i tained i fac?
> on foot, I reached Bru?
? tl nothing un?
it I .it. It
a i <! pain,
jutal. - med to be all
o'cloc 11 ? r? velry
: iet of the
band to foi m u|. it- Petit P
? '? . and
in order that if th? ba d
"On my way out of town I met ,
i man and hand
ttered. Hi ban?
them. I helped him re
he o :' -
" *W1 good i
. . aid.
?? 'Ii. ?um I i
I replied, 'and I
.?mail or great they may he.'
?? i , . eve yon ?? English,'
I kiss your
? tr In hia
ind I h t.iivv I had sc
? ip a
nir ? Pui ratiti de."
? ? . ? ? aid
and tl uch it undoubt
: ... road v.i r? n
applies, ammunition ai.-i
TO HELP LENDERS
Bank of England to Make Ad
vanees Payment Year
Alter War Ends.
I rea -
of the |
. lu. .'on by
w i t h
standing on Ju!;
: a re
taining the ce.-.:. th? Prsa -ry. I
Behave Splendidly in
First Encounter with
FEARS OF ENGLISH
Shouts of Olee When Lnemy Is
First Seen and Good Marks?
manship Soon Proved.
? ? an*, i
i sudan, Nov. I, !!.<? followinp ci
trart from a latter of a cavalry officer
an account of how tba Indian
troop? behaved In thrir rirst encounter
\?nli shell it?'. Though a cavalry of
Acer, tiiv writer aras serving in th?*
trenchi . HI la tta r, dated October 24,
and face! oust) rritten from "Shrapnel
i le ?. Trench Parade," Belgium,
.? t we were t..'.1
? ? ? i going to be i
bj tin' Indians. I was delighted till I
l.i'aril thai I ami !.. ;. troops W01 to
??? out to five them moral support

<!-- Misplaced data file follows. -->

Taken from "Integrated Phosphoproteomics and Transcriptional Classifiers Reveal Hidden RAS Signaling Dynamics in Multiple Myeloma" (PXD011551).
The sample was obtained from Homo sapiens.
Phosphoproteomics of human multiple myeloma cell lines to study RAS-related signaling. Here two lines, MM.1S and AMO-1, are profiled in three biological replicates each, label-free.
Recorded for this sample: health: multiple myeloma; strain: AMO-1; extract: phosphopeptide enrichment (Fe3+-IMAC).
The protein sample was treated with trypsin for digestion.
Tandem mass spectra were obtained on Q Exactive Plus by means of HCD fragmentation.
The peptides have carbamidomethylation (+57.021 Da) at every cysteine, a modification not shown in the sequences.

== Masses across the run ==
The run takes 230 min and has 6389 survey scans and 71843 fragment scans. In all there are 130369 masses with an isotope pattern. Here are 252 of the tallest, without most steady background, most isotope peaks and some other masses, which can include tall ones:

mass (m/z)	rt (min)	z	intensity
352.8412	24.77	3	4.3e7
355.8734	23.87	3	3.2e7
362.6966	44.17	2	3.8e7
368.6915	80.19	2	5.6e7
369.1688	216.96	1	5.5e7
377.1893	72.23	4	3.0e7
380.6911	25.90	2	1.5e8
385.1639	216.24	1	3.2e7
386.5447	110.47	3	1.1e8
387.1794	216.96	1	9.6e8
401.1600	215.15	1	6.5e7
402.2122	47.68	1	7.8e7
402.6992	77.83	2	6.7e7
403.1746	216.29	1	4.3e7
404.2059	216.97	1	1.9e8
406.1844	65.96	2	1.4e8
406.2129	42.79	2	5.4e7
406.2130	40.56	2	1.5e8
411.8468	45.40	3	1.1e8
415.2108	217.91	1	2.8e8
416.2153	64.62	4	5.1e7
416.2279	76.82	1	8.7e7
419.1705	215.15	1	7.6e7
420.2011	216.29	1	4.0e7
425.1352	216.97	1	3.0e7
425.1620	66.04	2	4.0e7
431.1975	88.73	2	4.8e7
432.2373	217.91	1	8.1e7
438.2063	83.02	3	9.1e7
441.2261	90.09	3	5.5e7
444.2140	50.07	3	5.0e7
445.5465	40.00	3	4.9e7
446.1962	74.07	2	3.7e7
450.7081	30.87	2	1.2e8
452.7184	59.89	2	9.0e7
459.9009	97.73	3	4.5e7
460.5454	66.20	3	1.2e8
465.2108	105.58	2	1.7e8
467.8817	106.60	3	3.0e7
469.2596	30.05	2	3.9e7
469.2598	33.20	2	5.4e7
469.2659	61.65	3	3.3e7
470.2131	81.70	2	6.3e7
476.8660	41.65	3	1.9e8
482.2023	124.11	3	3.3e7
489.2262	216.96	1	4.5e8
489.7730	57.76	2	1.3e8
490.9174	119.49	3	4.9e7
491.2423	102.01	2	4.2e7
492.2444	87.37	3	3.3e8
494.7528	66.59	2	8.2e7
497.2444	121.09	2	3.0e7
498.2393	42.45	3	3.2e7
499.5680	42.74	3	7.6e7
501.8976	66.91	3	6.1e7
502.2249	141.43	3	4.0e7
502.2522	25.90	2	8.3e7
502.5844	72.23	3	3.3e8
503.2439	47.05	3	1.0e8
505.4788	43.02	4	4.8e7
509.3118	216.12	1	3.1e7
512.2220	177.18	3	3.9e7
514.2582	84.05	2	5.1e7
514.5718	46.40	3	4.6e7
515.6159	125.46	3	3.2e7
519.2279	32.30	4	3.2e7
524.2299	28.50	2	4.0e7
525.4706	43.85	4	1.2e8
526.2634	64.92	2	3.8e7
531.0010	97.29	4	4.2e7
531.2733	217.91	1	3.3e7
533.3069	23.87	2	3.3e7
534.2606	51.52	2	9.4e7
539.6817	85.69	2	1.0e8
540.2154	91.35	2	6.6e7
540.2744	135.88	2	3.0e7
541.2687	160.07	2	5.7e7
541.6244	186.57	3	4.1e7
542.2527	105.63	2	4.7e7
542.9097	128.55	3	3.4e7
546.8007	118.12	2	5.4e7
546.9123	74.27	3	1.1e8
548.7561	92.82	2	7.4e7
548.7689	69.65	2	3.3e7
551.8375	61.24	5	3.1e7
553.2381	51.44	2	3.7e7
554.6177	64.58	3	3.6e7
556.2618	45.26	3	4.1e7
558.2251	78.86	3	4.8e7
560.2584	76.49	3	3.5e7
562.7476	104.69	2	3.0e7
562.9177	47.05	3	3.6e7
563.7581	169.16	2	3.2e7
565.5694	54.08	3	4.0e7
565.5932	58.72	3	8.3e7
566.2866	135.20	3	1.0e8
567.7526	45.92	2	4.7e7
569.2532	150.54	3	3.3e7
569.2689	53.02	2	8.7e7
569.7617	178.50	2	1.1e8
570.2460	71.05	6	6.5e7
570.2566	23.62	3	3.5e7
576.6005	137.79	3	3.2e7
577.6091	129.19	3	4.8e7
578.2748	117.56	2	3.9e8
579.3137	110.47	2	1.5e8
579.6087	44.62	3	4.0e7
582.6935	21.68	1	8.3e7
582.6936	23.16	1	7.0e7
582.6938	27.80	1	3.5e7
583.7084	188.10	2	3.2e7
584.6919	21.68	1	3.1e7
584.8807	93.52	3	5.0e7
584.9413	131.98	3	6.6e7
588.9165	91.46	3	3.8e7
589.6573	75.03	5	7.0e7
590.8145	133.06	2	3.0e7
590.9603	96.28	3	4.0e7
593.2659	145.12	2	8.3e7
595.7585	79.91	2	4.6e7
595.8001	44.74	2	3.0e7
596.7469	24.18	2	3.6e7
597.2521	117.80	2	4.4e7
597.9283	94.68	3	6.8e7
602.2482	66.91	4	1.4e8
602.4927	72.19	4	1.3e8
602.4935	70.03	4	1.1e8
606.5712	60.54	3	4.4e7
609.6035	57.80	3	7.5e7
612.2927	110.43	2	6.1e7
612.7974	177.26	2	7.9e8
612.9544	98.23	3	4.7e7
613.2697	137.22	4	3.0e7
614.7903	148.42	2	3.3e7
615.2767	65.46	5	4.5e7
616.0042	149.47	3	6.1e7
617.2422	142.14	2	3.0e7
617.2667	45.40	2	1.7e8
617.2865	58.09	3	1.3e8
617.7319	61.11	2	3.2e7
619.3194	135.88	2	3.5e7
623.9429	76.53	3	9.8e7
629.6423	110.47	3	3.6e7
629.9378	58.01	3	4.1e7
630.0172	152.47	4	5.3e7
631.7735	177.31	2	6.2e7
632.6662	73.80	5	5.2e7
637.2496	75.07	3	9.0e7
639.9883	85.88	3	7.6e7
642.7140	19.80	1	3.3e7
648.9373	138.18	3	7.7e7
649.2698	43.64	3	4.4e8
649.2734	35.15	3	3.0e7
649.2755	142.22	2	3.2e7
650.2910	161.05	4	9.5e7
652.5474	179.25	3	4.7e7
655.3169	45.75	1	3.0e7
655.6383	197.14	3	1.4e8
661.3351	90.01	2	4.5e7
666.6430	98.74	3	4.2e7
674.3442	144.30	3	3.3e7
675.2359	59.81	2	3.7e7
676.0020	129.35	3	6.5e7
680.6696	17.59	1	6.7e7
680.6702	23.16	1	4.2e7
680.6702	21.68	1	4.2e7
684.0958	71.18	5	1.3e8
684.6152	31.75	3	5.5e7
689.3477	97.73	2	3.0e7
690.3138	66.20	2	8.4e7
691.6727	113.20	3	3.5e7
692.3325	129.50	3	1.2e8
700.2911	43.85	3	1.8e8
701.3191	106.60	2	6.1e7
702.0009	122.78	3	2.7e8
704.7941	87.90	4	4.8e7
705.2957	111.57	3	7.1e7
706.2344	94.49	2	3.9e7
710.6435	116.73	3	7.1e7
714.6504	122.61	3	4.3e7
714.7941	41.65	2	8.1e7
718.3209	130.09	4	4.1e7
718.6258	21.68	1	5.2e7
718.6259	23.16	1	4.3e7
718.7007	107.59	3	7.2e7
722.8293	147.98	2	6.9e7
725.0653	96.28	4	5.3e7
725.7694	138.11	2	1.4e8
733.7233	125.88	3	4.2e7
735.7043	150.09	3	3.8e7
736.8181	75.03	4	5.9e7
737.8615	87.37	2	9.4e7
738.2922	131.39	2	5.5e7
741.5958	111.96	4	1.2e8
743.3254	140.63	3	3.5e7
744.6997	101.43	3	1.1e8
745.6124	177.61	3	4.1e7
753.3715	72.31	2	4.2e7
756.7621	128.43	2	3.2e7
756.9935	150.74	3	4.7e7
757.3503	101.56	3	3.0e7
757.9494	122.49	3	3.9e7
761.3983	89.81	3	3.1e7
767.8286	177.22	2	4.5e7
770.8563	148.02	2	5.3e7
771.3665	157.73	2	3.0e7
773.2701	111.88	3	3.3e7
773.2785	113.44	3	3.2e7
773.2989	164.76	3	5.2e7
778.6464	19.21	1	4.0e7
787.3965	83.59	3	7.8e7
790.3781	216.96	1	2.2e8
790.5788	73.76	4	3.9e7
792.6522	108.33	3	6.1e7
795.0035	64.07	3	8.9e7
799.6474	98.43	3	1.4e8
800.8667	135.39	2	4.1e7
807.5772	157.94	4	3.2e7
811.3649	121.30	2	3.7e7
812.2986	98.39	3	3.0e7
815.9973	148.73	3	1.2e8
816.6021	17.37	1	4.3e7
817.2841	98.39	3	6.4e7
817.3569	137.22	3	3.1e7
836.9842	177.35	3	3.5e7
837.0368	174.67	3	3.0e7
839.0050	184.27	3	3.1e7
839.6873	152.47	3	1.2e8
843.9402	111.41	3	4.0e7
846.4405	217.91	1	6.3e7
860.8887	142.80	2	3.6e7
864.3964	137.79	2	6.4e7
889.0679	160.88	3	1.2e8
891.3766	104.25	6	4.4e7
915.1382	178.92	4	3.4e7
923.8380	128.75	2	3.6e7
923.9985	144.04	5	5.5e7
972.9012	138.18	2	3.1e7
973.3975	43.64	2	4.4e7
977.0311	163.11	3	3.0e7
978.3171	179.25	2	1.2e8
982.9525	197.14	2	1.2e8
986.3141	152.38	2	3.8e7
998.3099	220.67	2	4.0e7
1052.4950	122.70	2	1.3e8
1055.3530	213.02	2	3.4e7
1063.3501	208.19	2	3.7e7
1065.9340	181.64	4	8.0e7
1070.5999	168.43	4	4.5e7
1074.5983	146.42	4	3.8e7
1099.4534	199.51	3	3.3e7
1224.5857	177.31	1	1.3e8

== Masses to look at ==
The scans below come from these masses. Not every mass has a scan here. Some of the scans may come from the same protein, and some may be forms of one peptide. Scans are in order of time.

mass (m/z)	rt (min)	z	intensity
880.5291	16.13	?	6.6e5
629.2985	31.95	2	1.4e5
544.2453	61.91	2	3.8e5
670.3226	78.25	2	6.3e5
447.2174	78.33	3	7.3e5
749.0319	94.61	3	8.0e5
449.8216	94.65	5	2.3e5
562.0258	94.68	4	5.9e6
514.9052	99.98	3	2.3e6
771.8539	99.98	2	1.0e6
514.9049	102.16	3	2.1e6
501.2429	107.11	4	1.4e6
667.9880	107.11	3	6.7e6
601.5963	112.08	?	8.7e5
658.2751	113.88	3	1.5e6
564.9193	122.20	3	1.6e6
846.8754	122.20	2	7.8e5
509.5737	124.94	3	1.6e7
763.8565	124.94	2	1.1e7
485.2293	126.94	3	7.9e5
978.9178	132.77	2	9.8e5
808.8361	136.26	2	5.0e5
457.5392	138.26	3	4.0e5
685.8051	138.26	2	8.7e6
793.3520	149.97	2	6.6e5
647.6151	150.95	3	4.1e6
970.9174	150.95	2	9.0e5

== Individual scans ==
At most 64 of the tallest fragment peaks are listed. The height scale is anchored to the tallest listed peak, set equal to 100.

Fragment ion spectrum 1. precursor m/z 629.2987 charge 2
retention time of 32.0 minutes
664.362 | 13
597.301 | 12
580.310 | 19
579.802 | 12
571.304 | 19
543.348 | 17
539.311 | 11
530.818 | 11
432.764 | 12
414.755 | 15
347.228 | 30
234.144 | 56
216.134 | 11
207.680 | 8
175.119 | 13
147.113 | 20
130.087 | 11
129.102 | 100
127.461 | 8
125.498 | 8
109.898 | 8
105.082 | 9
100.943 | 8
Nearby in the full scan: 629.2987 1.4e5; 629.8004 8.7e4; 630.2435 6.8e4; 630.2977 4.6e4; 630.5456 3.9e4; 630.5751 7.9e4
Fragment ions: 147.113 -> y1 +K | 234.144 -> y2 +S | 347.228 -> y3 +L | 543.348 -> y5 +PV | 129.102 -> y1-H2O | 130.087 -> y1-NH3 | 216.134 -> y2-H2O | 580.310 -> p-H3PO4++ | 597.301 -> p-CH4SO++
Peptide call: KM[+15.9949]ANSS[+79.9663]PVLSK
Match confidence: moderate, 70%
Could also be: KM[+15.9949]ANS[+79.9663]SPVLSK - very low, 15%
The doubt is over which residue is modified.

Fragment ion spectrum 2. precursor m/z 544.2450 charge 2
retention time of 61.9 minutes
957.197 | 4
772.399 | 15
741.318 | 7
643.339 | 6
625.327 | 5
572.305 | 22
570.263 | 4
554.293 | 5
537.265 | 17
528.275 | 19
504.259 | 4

\ it wa their Aral go, il ?b? a com?
pliment, I appose, though I didnl
think to si il.'' tisse.
"It w.i-. ti., most weird sight I havs
. rbers were six farm houses
and s a ndmill biasing, all set alight
? hell ?re. When these folios .
with turban'- and hashing eyes and
'.'' out of tin- darkness, the
dragoons, of course, ?.?
firm friend a ith them a! ?
i ri eh, B< Igians and Indians, they
m '- ' !?: ' th them all.
"Well, ?h.-i nal re? had I ardly got
? riches on either ide of me
the Germans opened tire. Itwa
the worst half-hour I havs sver spent,
' .'oui -i-, 1 couldn't make tin in
understand, and ss they had never teen
shells before I did not know what they
would do. They behaved splendidly,
and I think they thought tas
were Araiworki lei off for their bena
The English officer m charge told nie
that morning that he was most *' r-1 tr 111 -
fully anxious how they would do, but
.???'I a ith glee ?v hen I he) ts
a German and let him know what pood
ihots the) i ? ?
"In the middle of thi sttaeh one- na*
? nrled himself into mi trench ami
poke exeitedly to me. Of cours.', I
.-. uld.i't make out what he wanted, but
rhniiirht he wanted a doctor for some
one, as he kepi pointing at a cartridge.
So I sent down for him, hut when hi
s red it ws
munition they wanted, and nol the
FROM THE ROHILLA
Whitby, Knglanal. Nov. i. Piftj per?
all who remained dinging to the
-ape of the British ho.-pit.il ship
rent on the rock- near
early Friday morning, were
brought ashore this morning by a mo?
n captain of the ship
II ? / them. The total number
, . : ' ,. : exact
number lo-t i nol known, but it is
thought to be ..bou* Afty-four.
the lifeboat got alongside t'ne wr.-ck oil
: lured oi the s ater, and subdued
the waves suffieicatly to enable the
far of ths exhausted men. Ten
minutes were required in the work of
HOLLAND PLANS WAR
LOAN OF $15,000,000
\- ?. ' , Nov. 1
Jonkheer Bertling, Hutch Minister of
? preparing plant for a war
loan of $15,0?X),000 at ?'? pel cut, ac
- ti "Telegraaf." If the
,i;. amount it not t'orthcominp,
the paper, measures will be taken
to i ? IS the money by compulsion.
IT IS FOUR ECONOMY
to wear inferior
Tit le M
Only compariton und trial will
show the difference and make of
you a life- ong cuttomer. .Vine
i tatas i ? * ?ere
VMERIC-.N HOSIERY COMPANY,
?2.i Fourth A.enue. rutn \nrk.
French Cite It as Example
of Thoroughness of
Par! . '??"?. I. it wireli
? I location of wind; lia- nor
tig used by thi G r
man - to report all mi
made I Pierre (